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BREAKING: Election avoided as NDP-Libs reach COVID-19 aid deal

Trudeau says he is confident the bill will move quickly and be passed. He is asking colleagues to fast-track it.
Angelo Isidorou The Post Millennial

The federal government has reached an agreement with the NDP relating to COVID-19 fiscal aid. This was a condition to avoid a non-confidence vote from Jagmeet Singh's NDP, as he stated following Prime Minister Justin Trudeau's throne speech, according to CTV News.

Three new benefits will fill the gaps left by CERB. Bill C-2 is one of the new measures that will expand the number of people who can access a proposed sick leave. The NDP says they convinced the government on these issues and will now support the throne speech.

"Yes, we will be able to support the throne speech," Singh said. "I still maintain my concerns that the Liberal government likes to say a lot of empty words and don't back it up with actions, but if this agreement is reflected in the bill that's proposed if the same language is there, we will support the bill and we will also support the throne speech."

Relating to the sick leave, Trudeau stated it is, "certainly something we can have conversations about, but we are very much focused on making sure that into this fall, as cold season starts again, people have access to sick leave, to be able to stay home and not risk going to work and infect people."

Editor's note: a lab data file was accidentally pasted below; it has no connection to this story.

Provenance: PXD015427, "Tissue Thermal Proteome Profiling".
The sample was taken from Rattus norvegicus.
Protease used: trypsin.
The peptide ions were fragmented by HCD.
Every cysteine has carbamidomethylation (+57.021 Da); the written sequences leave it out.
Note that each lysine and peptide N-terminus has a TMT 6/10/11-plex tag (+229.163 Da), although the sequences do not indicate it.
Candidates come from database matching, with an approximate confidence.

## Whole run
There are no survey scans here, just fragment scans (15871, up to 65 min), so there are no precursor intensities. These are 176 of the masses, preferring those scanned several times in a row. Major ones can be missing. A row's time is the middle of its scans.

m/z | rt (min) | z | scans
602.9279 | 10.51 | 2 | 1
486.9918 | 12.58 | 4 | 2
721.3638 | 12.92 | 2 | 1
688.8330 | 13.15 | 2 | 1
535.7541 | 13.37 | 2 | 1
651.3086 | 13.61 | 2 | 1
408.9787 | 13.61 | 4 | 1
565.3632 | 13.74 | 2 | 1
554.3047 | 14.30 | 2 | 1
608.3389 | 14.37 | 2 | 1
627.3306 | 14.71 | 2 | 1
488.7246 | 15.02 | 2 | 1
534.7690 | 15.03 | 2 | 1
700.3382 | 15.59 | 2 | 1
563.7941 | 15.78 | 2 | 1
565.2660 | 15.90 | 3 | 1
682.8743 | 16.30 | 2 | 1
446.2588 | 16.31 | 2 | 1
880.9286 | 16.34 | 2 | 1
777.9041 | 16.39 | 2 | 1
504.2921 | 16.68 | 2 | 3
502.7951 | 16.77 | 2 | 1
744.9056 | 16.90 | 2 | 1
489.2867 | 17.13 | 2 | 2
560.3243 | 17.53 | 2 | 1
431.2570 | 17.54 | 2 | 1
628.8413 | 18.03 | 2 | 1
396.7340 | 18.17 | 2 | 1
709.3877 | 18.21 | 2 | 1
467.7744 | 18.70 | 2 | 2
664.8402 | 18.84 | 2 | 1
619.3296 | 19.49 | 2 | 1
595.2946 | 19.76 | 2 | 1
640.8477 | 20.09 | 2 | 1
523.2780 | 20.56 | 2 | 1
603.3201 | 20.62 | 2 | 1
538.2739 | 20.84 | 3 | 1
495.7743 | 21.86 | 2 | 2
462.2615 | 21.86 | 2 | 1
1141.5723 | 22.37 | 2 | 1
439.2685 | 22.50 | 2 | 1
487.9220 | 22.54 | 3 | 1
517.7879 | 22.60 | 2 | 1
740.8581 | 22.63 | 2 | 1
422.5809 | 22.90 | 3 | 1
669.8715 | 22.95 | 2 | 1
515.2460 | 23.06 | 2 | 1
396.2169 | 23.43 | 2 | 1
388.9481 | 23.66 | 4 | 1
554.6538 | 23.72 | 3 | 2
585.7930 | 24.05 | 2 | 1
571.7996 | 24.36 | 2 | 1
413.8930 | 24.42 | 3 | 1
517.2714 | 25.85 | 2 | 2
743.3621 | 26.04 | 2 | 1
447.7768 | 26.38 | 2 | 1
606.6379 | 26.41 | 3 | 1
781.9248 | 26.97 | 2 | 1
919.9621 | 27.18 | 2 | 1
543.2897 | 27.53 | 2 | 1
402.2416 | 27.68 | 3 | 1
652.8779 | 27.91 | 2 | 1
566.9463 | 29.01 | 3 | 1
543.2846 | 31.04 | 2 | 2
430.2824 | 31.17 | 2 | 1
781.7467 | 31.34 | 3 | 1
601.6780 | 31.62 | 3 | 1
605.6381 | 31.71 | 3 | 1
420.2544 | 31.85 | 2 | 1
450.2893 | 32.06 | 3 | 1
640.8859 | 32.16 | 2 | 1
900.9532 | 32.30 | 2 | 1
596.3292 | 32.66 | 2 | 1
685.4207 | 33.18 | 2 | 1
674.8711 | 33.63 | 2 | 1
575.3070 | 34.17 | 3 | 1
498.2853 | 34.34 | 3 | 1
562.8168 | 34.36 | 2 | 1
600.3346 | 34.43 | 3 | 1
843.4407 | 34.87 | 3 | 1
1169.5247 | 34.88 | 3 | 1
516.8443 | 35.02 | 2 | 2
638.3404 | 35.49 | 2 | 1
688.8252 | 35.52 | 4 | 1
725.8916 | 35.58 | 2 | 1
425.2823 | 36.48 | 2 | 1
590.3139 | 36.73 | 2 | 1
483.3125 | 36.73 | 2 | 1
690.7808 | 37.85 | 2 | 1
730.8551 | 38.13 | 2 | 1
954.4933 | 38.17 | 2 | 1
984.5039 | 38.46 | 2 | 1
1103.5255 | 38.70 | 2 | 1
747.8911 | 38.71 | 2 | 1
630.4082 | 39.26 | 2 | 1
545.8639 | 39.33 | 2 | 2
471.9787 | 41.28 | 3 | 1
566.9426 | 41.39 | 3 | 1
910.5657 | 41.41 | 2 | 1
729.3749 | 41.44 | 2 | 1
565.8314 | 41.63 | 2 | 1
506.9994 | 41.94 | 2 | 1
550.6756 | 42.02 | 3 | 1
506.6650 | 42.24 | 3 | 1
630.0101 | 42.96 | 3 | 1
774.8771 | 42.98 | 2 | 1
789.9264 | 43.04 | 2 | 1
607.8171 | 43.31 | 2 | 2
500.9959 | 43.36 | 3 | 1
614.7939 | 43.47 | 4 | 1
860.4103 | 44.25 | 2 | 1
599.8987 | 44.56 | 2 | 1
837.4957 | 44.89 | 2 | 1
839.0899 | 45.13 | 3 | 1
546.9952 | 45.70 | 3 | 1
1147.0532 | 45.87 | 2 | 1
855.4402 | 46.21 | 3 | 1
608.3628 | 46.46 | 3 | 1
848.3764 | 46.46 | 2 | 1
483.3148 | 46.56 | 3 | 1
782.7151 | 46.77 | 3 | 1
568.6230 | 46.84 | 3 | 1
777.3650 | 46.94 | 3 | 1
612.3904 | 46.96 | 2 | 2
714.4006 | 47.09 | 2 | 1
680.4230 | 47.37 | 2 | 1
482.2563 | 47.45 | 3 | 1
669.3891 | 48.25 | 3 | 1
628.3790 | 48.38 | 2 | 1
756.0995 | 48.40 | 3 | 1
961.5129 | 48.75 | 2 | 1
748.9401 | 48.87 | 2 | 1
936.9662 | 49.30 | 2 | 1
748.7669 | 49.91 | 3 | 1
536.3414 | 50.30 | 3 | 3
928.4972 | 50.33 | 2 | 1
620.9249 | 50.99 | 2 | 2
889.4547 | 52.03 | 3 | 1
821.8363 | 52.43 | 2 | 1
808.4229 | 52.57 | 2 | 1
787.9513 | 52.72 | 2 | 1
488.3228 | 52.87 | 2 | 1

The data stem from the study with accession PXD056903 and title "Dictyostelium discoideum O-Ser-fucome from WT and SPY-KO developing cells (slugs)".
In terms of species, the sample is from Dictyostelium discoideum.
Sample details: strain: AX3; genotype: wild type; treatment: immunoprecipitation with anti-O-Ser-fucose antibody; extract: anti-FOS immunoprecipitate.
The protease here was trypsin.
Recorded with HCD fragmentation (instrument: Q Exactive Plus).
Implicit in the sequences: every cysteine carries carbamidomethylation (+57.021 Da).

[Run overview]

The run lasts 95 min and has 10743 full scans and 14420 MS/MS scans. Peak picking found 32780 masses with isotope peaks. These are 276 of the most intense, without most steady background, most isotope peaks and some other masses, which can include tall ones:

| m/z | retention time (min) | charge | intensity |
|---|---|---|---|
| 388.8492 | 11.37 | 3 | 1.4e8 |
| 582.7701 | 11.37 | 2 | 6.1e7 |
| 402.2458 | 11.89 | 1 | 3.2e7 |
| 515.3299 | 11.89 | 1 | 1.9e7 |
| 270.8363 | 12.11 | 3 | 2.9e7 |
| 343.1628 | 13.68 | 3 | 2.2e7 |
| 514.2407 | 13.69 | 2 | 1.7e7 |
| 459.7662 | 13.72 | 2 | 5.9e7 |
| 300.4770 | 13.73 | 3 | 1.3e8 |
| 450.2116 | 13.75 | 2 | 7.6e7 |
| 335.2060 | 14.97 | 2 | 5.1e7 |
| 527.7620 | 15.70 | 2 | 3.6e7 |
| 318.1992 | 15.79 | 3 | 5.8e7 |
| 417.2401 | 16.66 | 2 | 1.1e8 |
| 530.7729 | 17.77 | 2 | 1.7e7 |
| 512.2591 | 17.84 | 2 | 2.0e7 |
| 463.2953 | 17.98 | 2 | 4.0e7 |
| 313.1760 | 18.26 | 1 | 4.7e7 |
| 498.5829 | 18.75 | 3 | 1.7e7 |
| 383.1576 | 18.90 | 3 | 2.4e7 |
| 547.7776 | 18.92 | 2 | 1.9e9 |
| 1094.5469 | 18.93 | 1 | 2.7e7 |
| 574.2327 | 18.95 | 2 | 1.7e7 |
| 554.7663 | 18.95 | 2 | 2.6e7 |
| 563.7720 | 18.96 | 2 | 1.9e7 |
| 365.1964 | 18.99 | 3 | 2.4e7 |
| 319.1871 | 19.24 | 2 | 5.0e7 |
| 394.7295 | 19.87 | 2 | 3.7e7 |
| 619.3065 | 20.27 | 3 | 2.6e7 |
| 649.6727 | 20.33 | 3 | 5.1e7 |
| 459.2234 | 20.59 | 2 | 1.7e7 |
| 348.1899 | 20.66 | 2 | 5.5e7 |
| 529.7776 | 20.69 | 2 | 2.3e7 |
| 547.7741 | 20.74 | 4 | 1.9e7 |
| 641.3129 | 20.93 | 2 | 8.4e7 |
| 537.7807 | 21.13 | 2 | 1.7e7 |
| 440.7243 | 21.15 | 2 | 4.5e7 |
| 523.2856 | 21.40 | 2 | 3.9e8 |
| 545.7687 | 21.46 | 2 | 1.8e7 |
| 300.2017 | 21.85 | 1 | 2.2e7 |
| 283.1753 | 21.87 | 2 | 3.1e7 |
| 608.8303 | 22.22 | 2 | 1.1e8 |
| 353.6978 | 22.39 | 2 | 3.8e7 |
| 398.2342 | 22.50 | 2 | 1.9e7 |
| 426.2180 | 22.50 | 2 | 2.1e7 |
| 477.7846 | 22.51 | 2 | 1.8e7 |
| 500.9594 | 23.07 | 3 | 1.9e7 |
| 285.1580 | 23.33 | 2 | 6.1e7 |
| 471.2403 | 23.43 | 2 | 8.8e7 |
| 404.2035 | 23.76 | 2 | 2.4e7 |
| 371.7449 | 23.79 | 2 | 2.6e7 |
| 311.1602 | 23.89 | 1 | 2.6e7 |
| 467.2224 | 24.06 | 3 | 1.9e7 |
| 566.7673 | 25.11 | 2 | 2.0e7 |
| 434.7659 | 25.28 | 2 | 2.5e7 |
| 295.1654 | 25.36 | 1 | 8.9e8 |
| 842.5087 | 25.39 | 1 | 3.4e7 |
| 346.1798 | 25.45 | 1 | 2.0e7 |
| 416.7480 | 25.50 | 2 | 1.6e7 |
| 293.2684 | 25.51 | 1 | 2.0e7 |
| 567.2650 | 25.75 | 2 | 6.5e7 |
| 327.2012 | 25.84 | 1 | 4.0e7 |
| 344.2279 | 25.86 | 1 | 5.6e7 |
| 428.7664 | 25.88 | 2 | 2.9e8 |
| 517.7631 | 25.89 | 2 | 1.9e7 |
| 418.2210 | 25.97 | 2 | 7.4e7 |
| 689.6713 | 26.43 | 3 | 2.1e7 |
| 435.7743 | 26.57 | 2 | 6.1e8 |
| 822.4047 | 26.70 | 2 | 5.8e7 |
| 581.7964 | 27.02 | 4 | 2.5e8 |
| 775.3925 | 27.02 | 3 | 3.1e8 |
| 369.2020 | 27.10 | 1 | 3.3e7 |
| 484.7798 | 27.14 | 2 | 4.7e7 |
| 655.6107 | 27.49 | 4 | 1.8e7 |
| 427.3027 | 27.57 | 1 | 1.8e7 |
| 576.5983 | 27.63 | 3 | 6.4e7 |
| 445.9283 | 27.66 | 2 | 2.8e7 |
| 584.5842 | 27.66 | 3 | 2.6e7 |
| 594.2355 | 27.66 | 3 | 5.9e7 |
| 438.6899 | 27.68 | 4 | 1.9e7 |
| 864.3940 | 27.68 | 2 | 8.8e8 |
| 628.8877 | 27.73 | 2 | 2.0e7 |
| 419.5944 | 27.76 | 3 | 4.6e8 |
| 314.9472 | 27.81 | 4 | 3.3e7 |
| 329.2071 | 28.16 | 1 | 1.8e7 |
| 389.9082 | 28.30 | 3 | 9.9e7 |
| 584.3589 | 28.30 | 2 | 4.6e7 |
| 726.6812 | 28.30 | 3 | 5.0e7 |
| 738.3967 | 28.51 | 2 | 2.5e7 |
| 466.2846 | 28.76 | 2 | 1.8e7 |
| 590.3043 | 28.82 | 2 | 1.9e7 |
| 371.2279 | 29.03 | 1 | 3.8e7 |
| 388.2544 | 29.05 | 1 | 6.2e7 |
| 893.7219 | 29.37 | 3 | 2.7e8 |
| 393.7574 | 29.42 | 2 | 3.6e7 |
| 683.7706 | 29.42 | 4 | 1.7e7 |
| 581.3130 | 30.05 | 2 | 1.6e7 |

Trudeau says he is confident the bill will move quickly and be passed. He is asking colleagues to fast-track it. The Conservatives had a proposal to hold a special legislative meeting on Sunday, but this was defeated.

The three new benefits are intended for Canadians who are out of work due to sickness or dependents. It is also intended to well offer an equitable benefit to gig workers and others who aren't eligible for EI.

Eligible CERB recipients will be moved onto EI in the next few days.

The bill will also extend federal government powers to spend "all money required" to combat the COVID-19 pandemic. This is a concern for Conservative MP's.

"Parliament owes it to Canadians to do the serious work of making sure Canadians get the support they need. Canadians need to know that the support they demand, they depend on, is coming. Our proposal will get it done right, and get it done on time," said Conservative MP and caucus-party Liaison Tim Uppal.

Conservatives will not support the throne speech, while the Bloc has also indicated they will not support it unless certain measures are met. Regardless, the Liberals now have the numbers to avoid a Fall election.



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